Whilst tender pillow-talk has its place, all the concerns, heartache, soul-searching and nerves that are part and parcel of forming a new relationship must be reflected in the dialogue.
If every conversation is dripping with sugary sweet declarations of love, it will not only sound unrealistic but also be utterly boring. In order to convey heightened sexual attraction between two characters, there must be an element of tension in the dialogue.
In novelist Patricia Burns' First World War saga, Cinnamon Alley, heroine Poppy Powers meets and falls for American serviceman, Scott Warrender. To complicate matters, she is already being ardently pursued by veteran Joe Chaplin.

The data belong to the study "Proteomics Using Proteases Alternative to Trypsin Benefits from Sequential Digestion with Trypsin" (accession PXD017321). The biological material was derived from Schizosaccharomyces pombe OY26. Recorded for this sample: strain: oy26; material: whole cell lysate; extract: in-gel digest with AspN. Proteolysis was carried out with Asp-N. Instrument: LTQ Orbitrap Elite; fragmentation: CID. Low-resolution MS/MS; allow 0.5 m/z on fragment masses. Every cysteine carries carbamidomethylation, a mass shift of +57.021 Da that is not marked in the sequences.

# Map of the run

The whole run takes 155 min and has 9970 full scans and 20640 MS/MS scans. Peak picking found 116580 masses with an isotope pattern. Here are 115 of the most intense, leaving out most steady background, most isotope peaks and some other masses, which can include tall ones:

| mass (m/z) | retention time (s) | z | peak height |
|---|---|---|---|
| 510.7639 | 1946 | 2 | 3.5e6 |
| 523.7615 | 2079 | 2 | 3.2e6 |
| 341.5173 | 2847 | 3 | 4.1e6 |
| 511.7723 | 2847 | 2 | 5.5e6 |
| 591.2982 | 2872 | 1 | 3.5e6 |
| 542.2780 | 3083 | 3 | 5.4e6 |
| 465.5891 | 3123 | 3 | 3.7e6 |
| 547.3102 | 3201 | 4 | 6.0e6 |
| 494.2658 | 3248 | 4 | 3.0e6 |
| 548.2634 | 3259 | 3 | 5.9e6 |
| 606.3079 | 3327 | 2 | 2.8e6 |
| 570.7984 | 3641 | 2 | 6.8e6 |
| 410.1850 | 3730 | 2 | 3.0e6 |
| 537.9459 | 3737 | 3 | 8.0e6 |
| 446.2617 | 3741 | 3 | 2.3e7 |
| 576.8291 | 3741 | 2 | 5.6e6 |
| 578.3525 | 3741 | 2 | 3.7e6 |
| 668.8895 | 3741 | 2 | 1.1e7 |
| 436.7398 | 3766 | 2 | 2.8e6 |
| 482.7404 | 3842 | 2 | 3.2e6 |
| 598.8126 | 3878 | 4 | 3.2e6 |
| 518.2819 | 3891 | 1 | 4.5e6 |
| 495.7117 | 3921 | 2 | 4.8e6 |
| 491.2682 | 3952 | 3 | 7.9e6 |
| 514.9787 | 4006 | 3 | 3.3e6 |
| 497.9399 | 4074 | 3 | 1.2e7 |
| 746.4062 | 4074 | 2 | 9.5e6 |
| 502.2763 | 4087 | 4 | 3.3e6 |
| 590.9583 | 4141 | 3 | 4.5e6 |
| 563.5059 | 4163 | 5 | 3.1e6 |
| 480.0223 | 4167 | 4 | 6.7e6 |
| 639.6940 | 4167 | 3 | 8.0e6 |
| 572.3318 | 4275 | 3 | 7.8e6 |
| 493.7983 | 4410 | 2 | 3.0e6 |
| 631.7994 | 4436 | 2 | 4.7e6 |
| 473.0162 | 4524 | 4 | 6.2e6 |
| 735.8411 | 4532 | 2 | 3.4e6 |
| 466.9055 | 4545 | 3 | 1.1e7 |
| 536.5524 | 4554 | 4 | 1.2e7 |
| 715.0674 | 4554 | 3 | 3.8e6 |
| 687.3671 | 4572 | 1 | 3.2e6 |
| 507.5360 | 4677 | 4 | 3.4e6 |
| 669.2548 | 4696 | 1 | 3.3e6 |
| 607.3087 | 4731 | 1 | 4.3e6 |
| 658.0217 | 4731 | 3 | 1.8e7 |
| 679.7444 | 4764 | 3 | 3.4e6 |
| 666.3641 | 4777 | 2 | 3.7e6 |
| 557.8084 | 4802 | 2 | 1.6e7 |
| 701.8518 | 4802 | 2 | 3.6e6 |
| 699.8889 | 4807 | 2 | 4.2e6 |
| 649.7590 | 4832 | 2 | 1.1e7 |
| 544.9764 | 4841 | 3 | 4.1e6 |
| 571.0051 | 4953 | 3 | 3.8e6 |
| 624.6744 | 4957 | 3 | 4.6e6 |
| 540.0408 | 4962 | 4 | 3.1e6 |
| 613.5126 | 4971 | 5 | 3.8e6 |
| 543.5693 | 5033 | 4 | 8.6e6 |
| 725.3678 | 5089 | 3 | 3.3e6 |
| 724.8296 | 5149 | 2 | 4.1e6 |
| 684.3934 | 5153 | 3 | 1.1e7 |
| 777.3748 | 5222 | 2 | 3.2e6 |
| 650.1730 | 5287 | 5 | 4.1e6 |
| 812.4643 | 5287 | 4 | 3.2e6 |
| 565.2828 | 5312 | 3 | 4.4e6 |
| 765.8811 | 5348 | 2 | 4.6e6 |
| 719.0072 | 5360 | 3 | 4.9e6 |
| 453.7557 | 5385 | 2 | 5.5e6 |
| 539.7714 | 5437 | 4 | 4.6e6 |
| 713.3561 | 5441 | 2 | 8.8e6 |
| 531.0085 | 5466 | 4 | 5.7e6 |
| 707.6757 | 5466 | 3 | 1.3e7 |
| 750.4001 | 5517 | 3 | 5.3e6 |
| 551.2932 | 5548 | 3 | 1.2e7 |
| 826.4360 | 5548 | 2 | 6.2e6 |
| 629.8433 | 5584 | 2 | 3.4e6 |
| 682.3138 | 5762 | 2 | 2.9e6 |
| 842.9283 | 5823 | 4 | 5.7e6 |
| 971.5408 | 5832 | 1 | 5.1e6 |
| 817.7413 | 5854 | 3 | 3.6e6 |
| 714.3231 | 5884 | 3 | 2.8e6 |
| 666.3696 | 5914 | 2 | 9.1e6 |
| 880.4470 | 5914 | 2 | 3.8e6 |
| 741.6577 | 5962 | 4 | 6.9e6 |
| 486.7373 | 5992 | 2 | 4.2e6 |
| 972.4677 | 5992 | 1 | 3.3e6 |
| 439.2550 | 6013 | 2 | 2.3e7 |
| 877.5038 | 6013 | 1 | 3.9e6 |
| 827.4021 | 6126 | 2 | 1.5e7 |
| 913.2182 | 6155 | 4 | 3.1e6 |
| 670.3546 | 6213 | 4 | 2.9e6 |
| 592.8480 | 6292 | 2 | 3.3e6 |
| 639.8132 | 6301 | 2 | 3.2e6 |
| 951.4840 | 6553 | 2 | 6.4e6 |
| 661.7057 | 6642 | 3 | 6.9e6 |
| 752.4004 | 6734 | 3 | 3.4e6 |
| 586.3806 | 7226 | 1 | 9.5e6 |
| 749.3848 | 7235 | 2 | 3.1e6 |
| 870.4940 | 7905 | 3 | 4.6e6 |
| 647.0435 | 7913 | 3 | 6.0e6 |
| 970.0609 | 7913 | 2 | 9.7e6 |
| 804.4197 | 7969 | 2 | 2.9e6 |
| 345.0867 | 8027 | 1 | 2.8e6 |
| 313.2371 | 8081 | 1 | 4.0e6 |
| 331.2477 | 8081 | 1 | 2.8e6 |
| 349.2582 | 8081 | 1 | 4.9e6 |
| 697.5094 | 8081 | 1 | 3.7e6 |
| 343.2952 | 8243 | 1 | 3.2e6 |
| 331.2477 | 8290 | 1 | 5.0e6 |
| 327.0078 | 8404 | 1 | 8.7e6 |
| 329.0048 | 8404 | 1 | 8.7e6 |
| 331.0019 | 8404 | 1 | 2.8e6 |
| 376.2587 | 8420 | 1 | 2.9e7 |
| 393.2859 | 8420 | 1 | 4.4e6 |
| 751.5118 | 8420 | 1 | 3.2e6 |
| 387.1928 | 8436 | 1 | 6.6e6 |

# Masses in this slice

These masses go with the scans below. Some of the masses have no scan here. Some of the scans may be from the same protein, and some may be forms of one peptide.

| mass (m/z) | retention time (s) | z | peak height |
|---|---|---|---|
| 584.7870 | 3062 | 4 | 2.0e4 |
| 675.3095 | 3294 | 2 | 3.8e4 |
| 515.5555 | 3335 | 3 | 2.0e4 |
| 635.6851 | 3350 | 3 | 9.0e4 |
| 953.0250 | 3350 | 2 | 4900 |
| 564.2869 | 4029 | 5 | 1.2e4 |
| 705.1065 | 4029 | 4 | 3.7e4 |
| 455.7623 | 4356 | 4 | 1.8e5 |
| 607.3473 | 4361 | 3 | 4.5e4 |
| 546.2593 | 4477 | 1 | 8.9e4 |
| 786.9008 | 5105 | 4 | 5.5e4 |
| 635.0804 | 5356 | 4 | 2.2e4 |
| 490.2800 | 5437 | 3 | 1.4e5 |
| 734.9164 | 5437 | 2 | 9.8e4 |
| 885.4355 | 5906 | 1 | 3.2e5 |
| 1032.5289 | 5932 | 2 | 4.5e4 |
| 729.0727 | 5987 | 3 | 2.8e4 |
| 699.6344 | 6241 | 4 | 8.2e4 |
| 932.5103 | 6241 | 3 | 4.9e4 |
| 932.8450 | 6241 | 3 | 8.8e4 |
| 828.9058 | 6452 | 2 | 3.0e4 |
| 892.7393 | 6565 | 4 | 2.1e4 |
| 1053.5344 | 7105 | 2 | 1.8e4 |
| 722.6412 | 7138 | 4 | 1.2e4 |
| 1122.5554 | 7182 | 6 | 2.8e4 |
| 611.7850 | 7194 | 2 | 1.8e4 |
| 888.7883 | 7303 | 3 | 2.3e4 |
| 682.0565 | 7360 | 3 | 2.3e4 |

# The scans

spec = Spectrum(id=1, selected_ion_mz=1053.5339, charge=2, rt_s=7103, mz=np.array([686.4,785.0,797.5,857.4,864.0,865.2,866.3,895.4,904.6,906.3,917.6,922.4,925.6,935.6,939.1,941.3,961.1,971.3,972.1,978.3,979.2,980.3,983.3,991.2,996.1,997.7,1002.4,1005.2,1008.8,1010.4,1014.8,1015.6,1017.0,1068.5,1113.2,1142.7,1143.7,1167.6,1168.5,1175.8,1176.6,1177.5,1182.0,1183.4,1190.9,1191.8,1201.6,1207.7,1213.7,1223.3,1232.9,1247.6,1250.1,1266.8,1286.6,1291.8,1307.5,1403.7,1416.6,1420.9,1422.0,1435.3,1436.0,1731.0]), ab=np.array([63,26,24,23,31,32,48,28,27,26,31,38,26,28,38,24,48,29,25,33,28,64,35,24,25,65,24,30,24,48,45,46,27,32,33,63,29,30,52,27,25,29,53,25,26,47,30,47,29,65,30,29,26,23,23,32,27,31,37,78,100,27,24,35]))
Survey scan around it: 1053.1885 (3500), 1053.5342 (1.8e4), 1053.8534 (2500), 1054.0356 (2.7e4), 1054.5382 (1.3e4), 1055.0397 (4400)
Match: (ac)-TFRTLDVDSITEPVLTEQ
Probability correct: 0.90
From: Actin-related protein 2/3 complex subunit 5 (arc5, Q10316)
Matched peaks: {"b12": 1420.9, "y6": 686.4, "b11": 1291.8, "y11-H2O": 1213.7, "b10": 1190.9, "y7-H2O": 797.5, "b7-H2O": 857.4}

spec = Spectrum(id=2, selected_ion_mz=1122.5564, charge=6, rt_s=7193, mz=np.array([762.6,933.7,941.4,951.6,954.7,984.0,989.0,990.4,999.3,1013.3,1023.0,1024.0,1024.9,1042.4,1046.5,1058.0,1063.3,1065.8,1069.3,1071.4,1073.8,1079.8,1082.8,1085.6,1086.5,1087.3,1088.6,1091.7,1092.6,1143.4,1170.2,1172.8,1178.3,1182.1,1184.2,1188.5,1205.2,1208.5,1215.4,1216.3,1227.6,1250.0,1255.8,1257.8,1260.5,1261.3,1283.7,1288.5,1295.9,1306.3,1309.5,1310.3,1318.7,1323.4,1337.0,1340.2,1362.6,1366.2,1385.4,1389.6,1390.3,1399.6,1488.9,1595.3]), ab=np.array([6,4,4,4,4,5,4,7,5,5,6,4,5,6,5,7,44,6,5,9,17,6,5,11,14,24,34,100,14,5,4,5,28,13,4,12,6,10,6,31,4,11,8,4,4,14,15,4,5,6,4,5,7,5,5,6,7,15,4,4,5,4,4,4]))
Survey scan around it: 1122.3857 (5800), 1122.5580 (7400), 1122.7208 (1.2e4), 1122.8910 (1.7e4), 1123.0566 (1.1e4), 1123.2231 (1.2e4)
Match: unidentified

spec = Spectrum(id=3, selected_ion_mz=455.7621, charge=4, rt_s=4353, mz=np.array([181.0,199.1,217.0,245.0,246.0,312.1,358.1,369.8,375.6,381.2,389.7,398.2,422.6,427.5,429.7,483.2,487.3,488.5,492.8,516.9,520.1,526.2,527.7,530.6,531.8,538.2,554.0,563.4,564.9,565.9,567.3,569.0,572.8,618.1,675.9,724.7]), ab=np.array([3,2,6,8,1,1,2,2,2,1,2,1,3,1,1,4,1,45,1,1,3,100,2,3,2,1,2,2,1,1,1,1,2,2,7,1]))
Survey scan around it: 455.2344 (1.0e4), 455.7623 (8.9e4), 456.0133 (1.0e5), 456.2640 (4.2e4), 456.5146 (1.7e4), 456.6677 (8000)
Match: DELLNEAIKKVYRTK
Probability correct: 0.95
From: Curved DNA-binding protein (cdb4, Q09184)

The following short extract leaves the reader in no doubt about her feelings towards the two men:
Then Scott gave her a brief hug and let her go. 'I guess I better let you get back to work. But I'll be watching you, mind. I'll be watching every move you make.'
When Joe said things like that it irritated her. From Scott, it made her feel cared for and secure.
(Cinnamon Alley, Patricia Burns, Arrow Books)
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